The answers are complex, but what I have found is it could broadly fall into two major categories:

  • The first is the culture of the department, the company, or even a specific shift. What do we mean by the culture?

All of our organizations have a history, and the history of the fire service is a proud one no doubt. But we are not perfect! There are always issues that need to be addressed through forums such as this. It’s the only way we can learn and improve and evolve into even better organizations!

Some departments, companies, or shifts have a culture of great discipline, volunteer or career. Members accept this culture and assimilate into this group, otherwise peer pressure forces those malcontents out or forces them to conform.

But sometimes organizations have problems because they’re too “tight knit.” Its members may have known each other all or most of their lives. Having a tight bond with your colleagues is great and enhances unit effectiveness, but what if the team is primarily socially motivated and their fireground performance and ability is based on all talk?

In other words, tight knit to the point where it negatively affects the success of the mission. Members feel free to run wild knowing that disciplinary actions will never be used to control their behavior. This can be one of the problems of small departments where people have known each other forever. In addition, a tight-knit unit that always looks back to past successes and rests on their laurels doesn’t prepare successfully for future combat! Talking the talk is always second to being able to walk the walk!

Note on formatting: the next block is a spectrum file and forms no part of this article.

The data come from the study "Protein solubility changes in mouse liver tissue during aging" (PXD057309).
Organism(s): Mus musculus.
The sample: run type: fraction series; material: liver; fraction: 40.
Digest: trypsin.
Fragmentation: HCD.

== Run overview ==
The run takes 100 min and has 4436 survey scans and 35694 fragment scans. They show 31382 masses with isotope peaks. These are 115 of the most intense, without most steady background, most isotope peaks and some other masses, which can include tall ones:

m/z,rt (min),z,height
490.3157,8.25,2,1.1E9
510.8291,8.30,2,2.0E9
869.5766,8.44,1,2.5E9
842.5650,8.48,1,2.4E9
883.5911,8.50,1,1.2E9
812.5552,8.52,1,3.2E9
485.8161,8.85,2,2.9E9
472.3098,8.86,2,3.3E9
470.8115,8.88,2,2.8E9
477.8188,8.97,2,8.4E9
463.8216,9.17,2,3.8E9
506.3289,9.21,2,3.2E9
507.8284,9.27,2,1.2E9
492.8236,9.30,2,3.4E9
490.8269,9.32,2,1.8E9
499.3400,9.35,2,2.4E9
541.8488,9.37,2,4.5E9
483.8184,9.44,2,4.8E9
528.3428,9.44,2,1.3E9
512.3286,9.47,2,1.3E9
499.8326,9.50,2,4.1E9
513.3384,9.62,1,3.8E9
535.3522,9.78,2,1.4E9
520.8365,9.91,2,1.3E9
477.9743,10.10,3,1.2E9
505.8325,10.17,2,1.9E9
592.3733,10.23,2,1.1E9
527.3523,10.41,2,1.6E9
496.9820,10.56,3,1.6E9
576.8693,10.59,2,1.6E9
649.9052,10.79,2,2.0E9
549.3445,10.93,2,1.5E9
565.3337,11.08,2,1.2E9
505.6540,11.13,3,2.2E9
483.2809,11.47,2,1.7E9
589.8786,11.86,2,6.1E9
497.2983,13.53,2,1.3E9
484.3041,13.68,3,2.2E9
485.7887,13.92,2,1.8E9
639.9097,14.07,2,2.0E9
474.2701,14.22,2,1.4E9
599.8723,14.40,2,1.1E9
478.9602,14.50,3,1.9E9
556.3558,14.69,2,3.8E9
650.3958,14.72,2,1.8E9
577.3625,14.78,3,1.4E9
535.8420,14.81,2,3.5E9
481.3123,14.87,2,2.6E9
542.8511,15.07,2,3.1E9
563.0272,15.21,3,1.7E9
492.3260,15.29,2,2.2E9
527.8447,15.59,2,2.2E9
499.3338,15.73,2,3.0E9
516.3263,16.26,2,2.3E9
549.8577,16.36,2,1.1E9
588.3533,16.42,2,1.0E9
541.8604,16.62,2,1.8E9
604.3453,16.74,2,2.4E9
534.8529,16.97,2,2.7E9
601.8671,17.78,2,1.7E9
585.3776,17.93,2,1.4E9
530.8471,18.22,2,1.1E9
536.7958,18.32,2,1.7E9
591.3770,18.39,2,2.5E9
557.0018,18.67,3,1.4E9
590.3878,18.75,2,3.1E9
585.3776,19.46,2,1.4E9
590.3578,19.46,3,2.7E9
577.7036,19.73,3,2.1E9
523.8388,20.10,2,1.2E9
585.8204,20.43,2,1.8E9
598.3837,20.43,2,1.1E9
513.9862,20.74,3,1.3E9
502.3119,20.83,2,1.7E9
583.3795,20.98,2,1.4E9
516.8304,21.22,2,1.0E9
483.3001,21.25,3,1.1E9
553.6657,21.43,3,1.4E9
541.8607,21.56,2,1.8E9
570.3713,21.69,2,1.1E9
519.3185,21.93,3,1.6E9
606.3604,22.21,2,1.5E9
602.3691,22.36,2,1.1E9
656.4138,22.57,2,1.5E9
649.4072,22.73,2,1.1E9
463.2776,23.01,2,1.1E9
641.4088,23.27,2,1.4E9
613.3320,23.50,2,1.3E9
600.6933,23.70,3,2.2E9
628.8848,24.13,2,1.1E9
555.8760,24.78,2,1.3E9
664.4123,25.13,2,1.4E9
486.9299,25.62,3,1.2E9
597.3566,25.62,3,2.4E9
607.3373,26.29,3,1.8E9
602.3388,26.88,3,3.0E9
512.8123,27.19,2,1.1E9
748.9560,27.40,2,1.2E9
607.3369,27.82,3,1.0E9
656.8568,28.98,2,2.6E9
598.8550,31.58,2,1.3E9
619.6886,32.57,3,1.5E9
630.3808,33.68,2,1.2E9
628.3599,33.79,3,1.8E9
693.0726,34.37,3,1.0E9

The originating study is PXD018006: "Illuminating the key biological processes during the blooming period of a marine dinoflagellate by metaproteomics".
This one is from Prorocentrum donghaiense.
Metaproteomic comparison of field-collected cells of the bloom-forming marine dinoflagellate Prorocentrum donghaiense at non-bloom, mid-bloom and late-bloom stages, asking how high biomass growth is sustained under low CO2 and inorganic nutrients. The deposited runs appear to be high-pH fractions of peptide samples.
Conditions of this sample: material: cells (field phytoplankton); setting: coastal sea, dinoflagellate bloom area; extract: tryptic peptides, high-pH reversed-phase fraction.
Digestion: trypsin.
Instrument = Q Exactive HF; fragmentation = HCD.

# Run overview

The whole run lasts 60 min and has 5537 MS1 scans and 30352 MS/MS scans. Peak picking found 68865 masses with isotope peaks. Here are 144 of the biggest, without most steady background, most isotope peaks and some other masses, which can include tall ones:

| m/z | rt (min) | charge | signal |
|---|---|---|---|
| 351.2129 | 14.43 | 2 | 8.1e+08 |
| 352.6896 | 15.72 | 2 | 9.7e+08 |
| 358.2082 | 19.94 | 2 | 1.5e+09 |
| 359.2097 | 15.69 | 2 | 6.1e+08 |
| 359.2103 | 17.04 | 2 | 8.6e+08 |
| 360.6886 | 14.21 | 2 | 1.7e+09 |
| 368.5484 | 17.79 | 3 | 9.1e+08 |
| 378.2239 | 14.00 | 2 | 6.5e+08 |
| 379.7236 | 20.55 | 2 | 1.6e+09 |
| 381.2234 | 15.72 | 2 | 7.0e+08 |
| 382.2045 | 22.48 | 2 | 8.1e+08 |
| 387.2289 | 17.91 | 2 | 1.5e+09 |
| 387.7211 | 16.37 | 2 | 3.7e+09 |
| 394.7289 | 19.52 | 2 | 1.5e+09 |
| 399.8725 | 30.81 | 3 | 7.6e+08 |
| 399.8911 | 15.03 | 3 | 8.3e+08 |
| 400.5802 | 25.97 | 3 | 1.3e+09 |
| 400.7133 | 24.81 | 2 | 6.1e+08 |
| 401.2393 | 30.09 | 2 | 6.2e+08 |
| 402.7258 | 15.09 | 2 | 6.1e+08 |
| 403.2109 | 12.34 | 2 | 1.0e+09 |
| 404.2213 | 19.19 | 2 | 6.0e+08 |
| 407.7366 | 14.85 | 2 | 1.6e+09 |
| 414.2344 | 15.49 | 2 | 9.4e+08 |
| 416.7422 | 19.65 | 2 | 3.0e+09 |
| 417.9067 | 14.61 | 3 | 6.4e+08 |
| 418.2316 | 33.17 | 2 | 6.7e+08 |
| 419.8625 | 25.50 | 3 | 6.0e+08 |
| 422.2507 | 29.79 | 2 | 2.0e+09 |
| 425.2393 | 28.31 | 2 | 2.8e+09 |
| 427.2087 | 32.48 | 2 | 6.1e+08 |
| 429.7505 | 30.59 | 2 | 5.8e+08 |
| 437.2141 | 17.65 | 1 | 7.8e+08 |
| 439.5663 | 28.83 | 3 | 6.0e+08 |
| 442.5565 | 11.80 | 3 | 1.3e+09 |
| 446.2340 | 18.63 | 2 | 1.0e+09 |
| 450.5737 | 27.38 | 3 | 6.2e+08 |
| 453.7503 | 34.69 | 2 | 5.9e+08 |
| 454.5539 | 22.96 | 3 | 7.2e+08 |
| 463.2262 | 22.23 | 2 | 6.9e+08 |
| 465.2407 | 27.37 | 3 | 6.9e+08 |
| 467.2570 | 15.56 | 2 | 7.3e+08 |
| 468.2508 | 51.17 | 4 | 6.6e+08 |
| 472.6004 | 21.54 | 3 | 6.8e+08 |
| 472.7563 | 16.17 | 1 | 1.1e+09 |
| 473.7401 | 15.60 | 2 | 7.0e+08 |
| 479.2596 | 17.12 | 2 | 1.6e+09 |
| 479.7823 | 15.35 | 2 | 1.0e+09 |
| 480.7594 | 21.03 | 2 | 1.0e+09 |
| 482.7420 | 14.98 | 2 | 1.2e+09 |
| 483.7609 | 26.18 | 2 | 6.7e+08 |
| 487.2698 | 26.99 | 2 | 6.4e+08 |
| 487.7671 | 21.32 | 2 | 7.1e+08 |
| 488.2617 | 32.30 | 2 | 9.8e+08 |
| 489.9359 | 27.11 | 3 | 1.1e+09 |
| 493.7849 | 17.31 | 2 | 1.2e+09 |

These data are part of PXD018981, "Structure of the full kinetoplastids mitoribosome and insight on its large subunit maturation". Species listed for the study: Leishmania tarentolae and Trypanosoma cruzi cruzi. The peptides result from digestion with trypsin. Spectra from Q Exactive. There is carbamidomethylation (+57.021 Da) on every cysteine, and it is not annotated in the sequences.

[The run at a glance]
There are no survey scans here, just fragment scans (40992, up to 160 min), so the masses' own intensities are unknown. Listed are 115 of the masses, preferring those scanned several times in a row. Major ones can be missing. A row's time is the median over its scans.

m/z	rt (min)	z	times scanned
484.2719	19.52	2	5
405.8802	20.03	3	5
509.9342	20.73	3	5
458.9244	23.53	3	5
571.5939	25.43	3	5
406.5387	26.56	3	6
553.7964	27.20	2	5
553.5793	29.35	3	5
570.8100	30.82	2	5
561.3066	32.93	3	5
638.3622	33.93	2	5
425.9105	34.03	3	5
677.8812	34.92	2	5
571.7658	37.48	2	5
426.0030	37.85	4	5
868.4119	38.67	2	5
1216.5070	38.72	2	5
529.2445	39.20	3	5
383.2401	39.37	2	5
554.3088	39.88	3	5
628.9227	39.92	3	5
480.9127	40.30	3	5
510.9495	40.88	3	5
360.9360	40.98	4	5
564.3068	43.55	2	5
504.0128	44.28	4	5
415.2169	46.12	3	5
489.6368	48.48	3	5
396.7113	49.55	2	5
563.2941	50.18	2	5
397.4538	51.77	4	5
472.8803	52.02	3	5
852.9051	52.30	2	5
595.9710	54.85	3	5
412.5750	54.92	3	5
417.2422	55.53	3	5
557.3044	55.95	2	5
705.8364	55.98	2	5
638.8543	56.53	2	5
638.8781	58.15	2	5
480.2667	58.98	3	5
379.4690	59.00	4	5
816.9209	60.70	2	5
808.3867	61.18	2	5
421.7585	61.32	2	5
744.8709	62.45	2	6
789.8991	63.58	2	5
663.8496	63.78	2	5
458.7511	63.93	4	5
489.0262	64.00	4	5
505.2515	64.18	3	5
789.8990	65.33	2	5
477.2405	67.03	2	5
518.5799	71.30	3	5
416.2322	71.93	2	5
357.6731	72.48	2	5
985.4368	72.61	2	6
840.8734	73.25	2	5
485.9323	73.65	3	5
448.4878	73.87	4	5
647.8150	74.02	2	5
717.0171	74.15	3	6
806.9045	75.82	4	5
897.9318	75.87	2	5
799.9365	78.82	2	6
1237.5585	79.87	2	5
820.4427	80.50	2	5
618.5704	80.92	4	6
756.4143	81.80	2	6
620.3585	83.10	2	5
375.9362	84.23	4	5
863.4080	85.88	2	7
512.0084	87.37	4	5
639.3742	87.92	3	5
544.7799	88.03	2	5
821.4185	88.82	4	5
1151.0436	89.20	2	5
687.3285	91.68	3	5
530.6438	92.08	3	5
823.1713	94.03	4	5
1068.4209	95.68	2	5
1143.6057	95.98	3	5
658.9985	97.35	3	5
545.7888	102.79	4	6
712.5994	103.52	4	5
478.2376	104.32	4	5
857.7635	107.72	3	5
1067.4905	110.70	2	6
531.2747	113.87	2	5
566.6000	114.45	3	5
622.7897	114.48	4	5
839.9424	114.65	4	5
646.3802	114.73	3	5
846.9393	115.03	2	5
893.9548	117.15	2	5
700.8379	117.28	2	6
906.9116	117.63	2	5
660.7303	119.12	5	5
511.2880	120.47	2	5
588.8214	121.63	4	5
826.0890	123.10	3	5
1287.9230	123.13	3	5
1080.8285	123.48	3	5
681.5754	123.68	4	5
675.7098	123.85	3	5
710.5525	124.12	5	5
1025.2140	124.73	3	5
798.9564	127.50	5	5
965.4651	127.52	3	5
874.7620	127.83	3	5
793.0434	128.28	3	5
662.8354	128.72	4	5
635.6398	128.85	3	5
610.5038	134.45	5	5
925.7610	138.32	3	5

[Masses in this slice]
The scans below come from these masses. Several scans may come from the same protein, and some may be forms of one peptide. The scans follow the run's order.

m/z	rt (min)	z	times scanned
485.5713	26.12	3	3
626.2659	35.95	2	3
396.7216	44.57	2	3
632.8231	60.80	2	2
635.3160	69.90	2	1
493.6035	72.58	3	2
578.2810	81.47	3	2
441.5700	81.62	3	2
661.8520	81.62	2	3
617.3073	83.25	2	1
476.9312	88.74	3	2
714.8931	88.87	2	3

New members see this behavior and attitude that permeates, accept it as the way of the organization, and the cycle continues to spiral out of control. An organizational culture where fire officers or members are never held accountable, where they can act as they choose, and where the group experiences a never-ending cycle of mediocrity are the symptoms of a future tragedy!

  • The second problem is how we choose our people; are they the best of the best?

Strongly related to organizational culture is the hiring (yes, for volunteer organizations as well) or the promotion process of firefighters and fire officers. To limit the problems in an organization, we have to have the best and brightest talent that is available to us! For fire officers, the best and brightest are those with knowledge, experience, charisma, the ability to be articulate, a successful track record in fireground operations, and past successes in helping their colleagues improve and evolve into better firefighters and officers. This is also applicable to our volunteer organizations as well.